It’s been said that appearances are everything. Thankfully, most people would disagree — but they’d probably agree that looks are exceedingly important when it comes to cars. Porsche’s marketing department certainly would, seeing as it regularly commissions normally-aspirated models that aesthetically mimic turbo versions.
Today, several specialty 911s come with the Turbo’s wider hips and you can’t buy an all-wheel-drive 911 without them. Officially, the tradition can trace its roots to Option M491 for 1984 Carreras, which added the 911 Turbo’s flares, front spoiler, rear wing, wider wheels, fatter tires, upgraded suspension, and bigger brakes.
By the end of the 1980s, another normally-aspirated Porsche was aping a top-line Turbo. It was the 1989–91 944 S2 — a 16-valve, 3.0-liter evolution of the 944S. The S2 got the 1986–89 Turbo’s smoother front bumper, slick side rocker trim, smart aerodynamic rear undertray, and some of the underpinnings Porsche came up with to keep the 944 Turbo grounded.
So when reader Larry O’Rourke offered us a drive in his pristine 944 S2, it seemed a good idea to line up an example of the “other” Turbo-Look. Initially, our plan was to have his 1989 944 S2 face a 1989 Carrera with the preferred G50 transaxle and ten more horses than 1984–86 Carreras. When that plan fell apart at the last minute, Ed Ricci came to the rescue with his 1984 911 Carrera, finished in a classic 911 combination: Grand Prix White on Black. Other than a 915 gearbox and a little less power, little separates it from the M491 offered in 1989, the final model year for the Carrera 3.2 and the first for the 944 S2.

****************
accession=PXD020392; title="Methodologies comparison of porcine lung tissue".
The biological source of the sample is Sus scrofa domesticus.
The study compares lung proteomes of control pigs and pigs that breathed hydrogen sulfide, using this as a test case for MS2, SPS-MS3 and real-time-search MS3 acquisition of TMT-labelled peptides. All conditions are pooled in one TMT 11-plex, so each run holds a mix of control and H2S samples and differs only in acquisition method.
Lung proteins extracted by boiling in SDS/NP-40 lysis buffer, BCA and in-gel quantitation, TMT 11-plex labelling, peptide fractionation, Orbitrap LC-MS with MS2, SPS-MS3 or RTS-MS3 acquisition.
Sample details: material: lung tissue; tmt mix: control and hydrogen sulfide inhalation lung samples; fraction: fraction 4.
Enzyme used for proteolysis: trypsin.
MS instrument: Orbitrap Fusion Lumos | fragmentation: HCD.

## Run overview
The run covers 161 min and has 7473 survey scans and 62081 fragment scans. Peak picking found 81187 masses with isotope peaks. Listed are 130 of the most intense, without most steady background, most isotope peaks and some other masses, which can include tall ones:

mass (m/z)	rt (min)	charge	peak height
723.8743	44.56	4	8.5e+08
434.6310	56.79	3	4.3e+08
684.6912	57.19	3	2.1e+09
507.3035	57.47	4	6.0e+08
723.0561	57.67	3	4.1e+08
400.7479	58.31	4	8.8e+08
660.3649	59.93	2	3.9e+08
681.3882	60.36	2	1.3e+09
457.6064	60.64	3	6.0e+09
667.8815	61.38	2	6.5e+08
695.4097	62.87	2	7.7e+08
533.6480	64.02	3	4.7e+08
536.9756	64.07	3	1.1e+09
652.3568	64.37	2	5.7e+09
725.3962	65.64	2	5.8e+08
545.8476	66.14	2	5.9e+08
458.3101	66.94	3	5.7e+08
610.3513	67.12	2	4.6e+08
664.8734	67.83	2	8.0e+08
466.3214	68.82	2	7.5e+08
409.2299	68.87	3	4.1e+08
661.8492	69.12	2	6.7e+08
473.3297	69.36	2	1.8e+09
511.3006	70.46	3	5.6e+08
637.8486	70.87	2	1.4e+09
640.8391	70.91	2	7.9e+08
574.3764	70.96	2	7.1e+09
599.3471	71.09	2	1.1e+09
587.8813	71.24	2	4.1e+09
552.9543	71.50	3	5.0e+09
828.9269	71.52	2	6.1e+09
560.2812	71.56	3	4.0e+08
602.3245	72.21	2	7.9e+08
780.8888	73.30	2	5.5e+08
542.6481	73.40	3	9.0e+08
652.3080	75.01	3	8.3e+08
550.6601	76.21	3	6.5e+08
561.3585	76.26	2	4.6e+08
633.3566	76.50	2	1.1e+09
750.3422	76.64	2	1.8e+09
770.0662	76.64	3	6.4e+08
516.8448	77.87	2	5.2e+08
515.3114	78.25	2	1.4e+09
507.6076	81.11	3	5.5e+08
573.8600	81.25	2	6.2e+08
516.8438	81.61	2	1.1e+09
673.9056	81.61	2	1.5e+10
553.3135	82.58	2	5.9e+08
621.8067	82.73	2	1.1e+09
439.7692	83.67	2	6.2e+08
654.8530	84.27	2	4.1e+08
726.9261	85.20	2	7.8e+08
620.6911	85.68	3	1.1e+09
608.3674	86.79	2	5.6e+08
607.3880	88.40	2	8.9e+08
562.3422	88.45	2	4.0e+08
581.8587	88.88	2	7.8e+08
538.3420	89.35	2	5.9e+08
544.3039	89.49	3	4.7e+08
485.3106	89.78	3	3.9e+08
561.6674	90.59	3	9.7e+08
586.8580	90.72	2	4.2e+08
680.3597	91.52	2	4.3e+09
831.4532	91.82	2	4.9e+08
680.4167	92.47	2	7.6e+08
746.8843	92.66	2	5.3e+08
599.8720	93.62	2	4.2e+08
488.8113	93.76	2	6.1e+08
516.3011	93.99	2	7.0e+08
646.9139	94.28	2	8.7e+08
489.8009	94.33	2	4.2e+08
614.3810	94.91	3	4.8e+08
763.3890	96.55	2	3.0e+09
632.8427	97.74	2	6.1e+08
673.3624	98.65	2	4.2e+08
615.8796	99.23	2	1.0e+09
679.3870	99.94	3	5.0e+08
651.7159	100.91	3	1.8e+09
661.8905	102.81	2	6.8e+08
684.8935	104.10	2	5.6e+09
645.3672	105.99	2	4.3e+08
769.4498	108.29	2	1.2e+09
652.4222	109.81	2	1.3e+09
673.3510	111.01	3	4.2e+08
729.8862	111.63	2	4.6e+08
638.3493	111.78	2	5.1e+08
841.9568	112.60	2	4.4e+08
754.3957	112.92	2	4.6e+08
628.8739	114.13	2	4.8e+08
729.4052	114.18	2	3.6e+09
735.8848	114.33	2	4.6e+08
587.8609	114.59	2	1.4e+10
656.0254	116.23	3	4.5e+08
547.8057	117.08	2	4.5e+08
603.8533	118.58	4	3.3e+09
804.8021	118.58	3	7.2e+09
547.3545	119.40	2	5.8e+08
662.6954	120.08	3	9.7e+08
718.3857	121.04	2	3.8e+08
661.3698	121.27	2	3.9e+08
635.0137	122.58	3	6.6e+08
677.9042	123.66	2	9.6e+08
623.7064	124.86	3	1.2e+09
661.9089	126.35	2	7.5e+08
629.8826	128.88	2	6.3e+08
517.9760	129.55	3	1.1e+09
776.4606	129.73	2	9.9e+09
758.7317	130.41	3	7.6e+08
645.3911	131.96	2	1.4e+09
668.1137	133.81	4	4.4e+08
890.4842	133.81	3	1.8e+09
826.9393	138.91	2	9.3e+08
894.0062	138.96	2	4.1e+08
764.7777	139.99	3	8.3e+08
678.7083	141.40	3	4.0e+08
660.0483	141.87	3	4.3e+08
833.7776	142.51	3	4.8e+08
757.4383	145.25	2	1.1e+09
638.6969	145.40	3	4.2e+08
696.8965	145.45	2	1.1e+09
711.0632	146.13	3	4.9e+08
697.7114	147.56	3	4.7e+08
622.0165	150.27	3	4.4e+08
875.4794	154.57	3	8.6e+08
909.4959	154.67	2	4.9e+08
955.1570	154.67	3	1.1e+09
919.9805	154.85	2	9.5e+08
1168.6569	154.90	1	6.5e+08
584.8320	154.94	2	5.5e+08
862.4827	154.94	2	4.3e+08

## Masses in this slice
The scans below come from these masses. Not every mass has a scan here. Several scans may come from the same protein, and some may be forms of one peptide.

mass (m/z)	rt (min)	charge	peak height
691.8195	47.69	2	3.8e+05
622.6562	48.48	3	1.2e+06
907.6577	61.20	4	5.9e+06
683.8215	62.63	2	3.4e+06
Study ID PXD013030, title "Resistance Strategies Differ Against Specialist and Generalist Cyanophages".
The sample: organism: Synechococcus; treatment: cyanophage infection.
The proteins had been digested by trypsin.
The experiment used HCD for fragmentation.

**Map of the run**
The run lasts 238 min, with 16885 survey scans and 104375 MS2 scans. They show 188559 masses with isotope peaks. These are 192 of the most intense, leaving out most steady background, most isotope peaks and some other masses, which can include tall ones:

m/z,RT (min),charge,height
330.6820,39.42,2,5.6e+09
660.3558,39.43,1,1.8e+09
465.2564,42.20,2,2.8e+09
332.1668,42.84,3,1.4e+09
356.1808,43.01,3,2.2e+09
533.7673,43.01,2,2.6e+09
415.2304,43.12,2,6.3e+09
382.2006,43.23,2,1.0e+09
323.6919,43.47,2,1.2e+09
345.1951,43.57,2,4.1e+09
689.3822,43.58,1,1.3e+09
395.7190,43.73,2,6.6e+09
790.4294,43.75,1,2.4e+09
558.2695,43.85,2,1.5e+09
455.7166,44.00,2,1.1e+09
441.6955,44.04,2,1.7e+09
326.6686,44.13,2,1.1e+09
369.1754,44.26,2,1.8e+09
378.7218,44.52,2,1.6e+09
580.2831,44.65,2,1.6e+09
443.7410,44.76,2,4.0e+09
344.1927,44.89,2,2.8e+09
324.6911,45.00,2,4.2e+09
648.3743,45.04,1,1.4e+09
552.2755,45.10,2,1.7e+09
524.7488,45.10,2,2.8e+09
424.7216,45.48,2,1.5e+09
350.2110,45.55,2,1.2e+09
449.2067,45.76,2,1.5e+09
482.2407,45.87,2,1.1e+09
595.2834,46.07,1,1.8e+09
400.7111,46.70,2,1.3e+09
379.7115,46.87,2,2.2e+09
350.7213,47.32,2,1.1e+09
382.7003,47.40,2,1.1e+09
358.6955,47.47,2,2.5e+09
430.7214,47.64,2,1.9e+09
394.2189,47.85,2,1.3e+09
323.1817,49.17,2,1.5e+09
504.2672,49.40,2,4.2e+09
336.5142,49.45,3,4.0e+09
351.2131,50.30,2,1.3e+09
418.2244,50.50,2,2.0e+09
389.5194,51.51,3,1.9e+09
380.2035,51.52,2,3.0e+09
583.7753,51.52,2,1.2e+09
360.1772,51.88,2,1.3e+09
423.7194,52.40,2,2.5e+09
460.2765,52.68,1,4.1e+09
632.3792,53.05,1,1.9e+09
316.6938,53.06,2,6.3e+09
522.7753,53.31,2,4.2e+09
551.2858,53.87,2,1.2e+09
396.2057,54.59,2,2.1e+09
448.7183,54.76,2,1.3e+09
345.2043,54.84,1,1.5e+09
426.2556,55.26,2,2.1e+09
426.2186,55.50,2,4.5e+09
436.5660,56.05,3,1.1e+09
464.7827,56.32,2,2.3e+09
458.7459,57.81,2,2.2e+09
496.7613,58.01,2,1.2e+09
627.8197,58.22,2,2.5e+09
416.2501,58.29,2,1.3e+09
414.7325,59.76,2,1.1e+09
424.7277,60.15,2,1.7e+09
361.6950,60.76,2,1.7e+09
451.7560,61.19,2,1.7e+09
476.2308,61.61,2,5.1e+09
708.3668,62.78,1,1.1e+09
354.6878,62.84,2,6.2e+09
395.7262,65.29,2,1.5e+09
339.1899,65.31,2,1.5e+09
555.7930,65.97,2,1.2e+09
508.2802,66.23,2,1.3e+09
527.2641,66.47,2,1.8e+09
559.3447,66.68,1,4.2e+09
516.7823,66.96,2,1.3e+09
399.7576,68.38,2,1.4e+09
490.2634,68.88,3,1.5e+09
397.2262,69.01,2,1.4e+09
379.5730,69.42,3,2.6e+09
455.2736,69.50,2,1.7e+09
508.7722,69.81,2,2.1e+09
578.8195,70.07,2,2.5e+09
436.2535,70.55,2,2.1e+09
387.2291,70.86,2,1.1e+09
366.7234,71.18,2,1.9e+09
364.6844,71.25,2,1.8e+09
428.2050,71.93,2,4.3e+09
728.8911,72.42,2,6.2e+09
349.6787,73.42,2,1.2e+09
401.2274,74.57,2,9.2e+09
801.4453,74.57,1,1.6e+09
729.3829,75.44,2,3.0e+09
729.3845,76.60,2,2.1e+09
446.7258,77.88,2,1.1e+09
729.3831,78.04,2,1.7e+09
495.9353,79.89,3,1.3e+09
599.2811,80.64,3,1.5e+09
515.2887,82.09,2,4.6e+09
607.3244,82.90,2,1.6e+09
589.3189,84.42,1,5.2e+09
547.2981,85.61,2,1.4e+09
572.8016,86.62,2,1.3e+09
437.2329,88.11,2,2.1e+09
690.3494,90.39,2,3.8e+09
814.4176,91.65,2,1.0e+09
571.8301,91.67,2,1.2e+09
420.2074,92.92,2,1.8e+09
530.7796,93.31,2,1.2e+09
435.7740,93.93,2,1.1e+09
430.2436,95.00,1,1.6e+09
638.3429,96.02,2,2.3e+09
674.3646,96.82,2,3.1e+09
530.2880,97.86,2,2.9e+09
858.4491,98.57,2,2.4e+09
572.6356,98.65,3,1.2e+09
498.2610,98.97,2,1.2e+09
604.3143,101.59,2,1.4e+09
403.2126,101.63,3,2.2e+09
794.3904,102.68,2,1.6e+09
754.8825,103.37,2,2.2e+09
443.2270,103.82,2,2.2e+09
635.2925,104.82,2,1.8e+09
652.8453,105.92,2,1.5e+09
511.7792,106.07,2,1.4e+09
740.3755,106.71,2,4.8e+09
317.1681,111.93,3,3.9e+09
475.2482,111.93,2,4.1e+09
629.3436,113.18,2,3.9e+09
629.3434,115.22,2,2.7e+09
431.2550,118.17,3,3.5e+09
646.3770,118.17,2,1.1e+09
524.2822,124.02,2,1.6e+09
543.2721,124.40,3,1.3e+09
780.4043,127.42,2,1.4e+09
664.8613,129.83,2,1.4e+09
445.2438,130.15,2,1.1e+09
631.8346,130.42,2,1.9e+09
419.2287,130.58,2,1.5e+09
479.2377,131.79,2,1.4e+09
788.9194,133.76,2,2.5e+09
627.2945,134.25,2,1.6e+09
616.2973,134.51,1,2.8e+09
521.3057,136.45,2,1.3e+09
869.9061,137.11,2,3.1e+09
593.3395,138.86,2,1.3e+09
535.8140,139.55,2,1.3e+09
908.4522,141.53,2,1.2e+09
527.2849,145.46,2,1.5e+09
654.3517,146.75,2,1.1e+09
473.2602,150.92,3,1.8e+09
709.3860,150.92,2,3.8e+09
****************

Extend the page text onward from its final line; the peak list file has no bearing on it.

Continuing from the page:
Ricci has had his Carrera for 18 years. His search for the perfect candidate took a year and a half. He had always coveted the lines of the fat-fendered 930/911 Turbo, but then his mechanic suggested he “could have the 930 look without the 930 expense” — with an M491. At the time, the car had to fulfill a role as a daily driver in California traffic, so reliability was a greater consideration than outright performance. He bought the M491 from Kinesis founder Peter Stacy after seeing it at 1991’s Porsche Parade in Colorado. Ricci had to bug Stacy for a year to convince him to sell the car.
It wasn’t Ricci’s first Porsche. Like so many, he suffers from the highly contagious but still widely misunderstood “multiple Porsche syndrome.” His case began with an affinity for 356s, which blossomed into 911 fever. Currently, the white M491 shares garage space with a ’63 356 Super 90, a ’69 911T, and a 2004 996 Turbo.
Parked next to the Carrera at the top of Southern California’s appropriately named, incredibly sinuous Stunt Road is O’Rourke’s pristine 944 S2. Like Ricci, he has owned his share of Porsches, from impact-bumper Carreras to current 997s. He’s an avid Ferrari enthusiast, too, and has an award-winning 328 GTB in the garage. He only recently acquired the S2 after a long search for the best one he could find.
“I looked for three and a half years to find one this clean and I specifically wanted a Guards Red-over-Black example because it best shows the lines of the car,” explains O’Rourke. While looking for the right S2, he learned what many 944 buyers have: 944s are rarely as well cared for as other Porsche models. “Sadly, there are so many 944s out there in poor condition. Finding an S2 in this condition was an even greater task because there are fewer of them.”